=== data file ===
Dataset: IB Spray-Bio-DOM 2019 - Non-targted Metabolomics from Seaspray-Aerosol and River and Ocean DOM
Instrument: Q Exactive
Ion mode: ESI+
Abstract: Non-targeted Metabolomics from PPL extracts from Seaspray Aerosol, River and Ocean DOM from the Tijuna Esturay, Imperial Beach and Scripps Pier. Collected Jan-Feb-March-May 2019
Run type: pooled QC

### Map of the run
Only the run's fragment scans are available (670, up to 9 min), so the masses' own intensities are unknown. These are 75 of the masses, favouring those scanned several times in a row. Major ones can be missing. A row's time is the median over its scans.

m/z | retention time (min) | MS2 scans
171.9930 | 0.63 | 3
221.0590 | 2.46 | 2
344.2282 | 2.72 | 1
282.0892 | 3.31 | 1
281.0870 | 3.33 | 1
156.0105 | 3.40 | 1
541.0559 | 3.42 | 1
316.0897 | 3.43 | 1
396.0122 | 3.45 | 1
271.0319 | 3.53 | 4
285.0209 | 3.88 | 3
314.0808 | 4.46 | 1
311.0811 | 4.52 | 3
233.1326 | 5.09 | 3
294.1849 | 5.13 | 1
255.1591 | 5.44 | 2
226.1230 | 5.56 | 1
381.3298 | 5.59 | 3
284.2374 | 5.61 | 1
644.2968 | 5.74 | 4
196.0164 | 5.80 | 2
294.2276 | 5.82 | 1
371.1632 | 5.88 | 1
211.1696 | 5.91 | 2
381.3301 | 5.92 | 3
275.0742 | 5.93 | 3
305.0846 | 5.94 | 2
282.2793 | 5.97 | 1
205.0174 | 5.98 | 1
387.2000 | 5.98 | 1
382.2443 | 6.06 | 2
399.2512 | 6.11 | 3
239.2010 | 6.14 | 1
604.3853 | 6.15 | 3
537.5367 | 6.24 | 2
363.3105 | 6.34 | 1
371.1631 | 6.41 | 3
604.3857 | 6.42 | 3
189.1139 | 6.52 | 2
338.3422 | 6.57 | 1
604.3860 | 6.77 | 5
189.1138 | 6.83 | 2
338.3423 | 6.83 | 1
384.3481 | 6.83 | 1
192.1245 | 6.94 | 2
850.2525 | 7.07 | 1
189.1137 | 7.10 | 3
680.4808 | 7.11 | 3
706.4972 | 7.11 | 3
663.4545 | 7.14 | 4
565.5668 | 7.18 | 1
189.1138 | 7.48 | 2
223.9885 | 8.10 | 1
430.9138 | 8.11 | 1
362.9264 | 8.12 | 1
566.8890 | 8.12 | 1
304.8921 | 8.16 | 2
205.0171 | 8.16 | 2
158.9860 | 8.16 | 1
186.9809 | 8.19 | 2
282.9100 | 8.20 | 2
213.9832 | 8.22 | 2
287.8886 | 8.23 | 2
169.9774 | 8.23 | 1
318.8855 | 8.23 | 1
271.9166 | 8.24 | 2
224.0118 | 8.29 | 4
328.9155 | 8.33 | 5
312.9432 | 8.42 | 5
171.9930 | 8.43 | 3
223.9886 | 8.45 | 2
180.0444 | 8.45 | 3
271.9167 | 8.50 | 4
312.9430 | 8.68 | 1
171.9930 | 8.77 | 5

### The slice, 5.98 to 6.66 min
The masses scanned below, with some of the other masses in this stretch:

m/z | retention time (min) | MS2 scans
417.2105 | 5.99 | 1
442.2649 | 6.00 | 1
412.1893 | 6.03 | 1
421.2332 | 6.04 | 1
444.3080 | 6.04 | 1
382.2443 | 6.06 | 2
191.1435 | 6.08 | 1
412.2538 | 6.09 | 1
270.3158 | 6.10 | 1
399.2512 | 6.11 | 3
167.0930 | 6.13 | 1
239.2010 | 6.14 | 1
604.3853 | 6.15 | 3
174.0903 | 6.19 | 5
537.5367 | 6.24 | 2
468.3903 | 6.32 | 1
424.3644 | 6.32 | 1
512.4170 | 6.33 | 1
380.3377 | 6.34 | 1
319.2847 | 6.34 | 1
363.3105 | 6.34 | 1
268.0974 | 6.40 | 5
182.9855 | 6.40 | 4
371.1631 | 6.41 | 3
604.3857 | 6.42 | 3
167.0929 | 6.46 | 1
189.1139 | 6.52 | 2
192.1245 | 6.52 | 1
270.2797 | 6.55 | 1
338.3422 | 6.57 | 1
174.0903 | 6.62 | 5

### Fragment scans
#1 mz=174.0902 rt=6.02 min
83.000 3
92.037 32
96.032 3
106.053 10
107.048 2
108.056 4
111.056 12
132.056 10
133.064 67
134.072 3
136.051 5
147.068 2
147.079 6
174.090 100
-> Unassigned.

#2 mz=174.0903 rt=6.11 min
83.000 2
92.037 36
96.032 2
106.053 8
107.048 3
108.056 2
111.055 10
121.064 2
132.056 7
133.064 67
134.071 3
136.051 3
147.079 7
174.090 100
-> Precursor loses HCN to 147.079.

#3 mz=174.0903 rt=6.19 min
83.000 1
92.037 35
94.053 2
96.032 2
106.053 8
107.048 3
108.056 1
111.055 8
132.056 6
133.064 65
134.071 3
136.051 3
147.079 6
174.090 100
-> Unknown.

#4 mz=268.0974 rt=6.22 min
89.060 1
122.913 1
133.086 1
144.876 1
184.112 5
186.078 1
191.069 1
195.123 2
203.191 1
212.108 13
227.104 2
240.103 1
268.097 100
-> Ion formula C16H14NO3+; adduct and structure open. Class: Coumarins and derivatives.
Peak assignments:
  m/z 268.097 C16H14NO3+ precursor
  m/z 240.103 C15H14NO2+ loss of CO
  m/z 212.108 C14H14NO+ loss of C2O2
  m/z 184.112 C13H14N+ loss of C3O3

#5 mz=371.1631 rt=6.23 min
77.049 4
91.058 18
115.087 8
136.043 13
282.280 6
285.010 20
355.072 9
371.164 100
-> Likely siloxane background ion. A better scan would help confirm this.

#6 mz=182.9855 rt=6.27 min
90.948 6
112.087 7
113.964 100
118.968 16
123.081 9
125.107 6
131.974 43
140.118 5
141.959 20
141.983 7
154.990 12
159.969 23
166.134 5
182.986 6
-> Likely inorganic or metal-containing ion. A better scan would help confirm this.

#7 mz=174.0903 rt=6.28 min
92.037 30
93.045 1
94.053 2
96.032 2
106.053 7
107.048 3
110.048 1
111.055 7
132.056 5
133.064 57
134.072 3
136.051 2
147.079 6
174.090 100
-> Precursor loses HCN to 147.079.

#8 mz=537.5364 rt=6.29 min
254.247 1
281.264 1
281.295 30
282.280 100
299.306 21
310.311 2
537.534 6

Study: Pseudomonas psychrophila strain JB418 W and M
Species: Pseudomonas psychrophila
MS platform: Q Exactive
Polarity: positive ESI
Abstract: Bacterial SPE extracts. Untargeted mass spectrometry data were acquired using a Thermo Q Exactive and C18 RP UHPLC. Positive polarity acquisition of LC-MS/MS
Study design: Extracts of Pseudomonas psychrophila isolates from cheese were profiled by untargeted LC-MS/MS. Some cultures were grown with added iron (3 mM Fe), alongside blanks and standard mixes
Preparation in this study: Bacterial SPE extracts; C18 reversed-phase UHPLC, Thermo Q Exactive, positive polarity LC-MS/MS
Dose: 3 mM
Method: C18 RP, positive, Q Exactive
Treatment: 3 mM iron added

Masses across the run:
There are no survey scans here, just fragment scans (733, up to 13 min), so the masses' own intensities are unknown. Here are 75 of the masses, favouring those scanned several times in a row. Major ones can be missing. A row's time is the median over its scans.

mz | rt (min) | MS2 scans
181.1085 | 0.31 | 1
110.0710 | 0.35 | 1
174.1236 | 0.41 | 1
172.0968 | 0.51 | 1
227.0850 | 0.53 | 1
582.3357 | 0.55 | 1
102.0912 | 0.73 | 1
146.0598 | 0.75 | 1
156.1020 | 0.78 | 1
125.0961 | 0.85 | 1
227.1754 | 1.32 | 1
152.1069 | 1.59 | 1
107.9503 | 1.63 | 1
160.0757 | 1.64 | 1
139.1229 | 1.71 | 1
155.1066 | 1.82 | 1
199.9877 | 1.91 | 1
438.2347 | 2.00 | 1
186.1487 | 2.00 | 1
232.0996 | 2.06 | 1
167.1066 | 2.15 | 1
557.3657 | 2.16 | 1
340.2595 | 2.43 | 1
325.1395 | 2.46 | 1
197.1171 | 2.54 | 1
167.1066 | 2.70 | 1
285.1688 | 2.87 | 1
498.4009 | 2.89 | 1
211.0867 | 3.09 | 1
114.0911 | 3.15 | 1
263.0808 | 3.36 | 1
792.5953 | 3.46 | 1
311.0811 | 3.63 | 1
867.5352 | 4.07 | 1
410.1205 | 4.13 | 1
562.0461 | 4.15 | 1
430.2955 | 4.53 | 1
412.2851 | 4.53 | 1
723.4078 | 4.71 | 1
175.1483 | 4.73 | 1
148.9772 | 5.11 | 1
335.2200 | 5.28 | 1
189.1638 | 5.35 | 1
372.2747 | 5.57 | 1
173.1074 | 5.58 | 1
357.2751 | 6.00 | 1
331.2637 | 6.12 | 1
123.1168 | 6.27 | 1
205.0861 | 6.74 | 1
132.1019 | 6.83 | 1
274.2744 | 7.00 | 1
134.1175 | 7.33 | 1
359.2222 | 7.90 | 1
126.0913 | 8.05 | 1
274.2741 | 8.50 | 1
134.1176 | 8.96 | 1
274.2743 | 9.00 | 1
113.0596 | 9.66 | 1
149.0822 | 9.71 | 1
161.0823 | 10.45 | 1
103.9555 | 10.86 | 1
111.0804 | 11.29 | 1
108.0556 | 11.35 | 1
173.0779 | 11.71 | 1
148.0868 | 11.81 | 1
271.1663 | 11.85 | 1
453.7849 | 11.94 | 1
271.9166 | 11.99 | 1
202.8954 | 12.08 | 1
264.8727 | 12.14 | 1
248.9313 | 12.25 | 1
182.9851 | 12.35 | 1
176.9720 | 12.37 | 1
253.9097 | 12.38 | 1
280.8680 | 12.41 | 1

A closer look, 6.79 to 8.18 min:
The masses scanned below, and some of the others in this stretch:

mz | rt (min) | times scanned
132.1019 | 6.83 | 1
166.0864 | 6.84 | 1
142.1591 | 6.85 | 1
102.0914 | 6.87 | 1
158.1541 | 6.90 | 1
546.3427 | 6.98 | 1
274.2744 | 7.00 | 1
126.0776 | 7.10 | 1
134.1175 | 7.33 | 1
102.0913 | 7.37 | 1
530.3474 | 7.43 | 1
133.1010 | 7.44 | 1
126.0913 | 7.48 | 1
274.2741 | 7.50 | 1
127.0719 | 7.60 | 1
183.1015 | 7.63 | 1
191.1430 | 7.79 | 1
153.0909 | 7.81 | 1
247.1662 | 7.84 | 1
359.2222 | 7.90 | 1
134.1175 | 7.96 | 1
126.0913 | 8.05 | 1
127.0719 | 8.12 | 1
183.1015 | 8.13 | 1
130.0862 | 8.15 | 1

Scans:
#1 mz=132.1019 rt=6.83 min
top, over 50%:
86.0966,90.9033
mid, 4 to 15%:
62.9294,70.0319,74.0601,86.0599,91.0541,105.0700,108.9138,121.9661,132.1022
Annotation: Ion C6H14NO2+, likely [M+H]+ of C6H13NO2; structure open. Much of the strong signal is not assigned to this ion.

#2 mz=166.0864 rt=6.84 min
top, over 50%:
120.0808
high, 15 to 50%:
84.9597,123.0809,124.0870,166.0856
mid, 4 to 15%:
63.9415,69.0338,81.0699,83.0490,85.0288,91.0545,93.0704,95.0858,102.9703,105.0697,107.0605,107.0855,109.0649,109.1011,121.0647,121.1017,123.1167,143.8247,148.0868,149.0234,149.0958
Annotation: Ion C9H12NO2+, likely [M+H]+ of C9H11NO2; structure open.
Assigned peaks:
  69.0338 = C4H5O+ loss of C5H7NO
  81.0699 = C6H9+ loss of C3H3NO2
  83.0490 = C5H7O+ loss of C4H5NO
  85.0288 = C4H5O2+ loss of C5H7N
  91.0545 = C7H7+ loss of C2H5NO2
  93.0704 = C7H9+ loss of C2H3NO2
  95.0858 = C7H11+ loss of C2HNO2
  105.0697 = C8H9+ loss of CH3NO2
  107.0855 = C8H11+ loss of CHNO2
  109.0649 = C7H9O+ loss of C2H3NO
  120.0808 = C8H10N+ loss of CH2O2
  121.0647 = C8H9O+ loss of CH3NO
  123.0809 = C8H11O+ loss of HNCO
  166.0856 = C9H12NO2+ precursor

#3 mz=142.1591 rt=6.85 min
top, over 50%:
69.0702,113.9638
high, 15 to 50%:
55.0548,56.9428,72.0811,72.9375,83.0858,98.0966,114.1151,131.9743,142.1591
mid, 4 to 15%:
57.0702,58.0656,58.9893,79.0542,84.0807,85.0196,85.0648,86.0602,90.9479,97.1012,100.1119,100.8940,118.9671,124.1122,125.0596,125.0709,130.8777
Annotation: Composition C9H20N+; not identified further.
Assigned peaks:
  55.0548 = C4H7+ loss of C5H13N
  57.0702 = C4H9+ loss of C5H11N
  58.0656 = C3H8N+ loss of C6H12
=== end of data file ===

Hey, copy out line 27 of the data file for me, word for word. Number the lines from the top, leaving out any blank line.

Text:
284.2374 | 5.61 | 1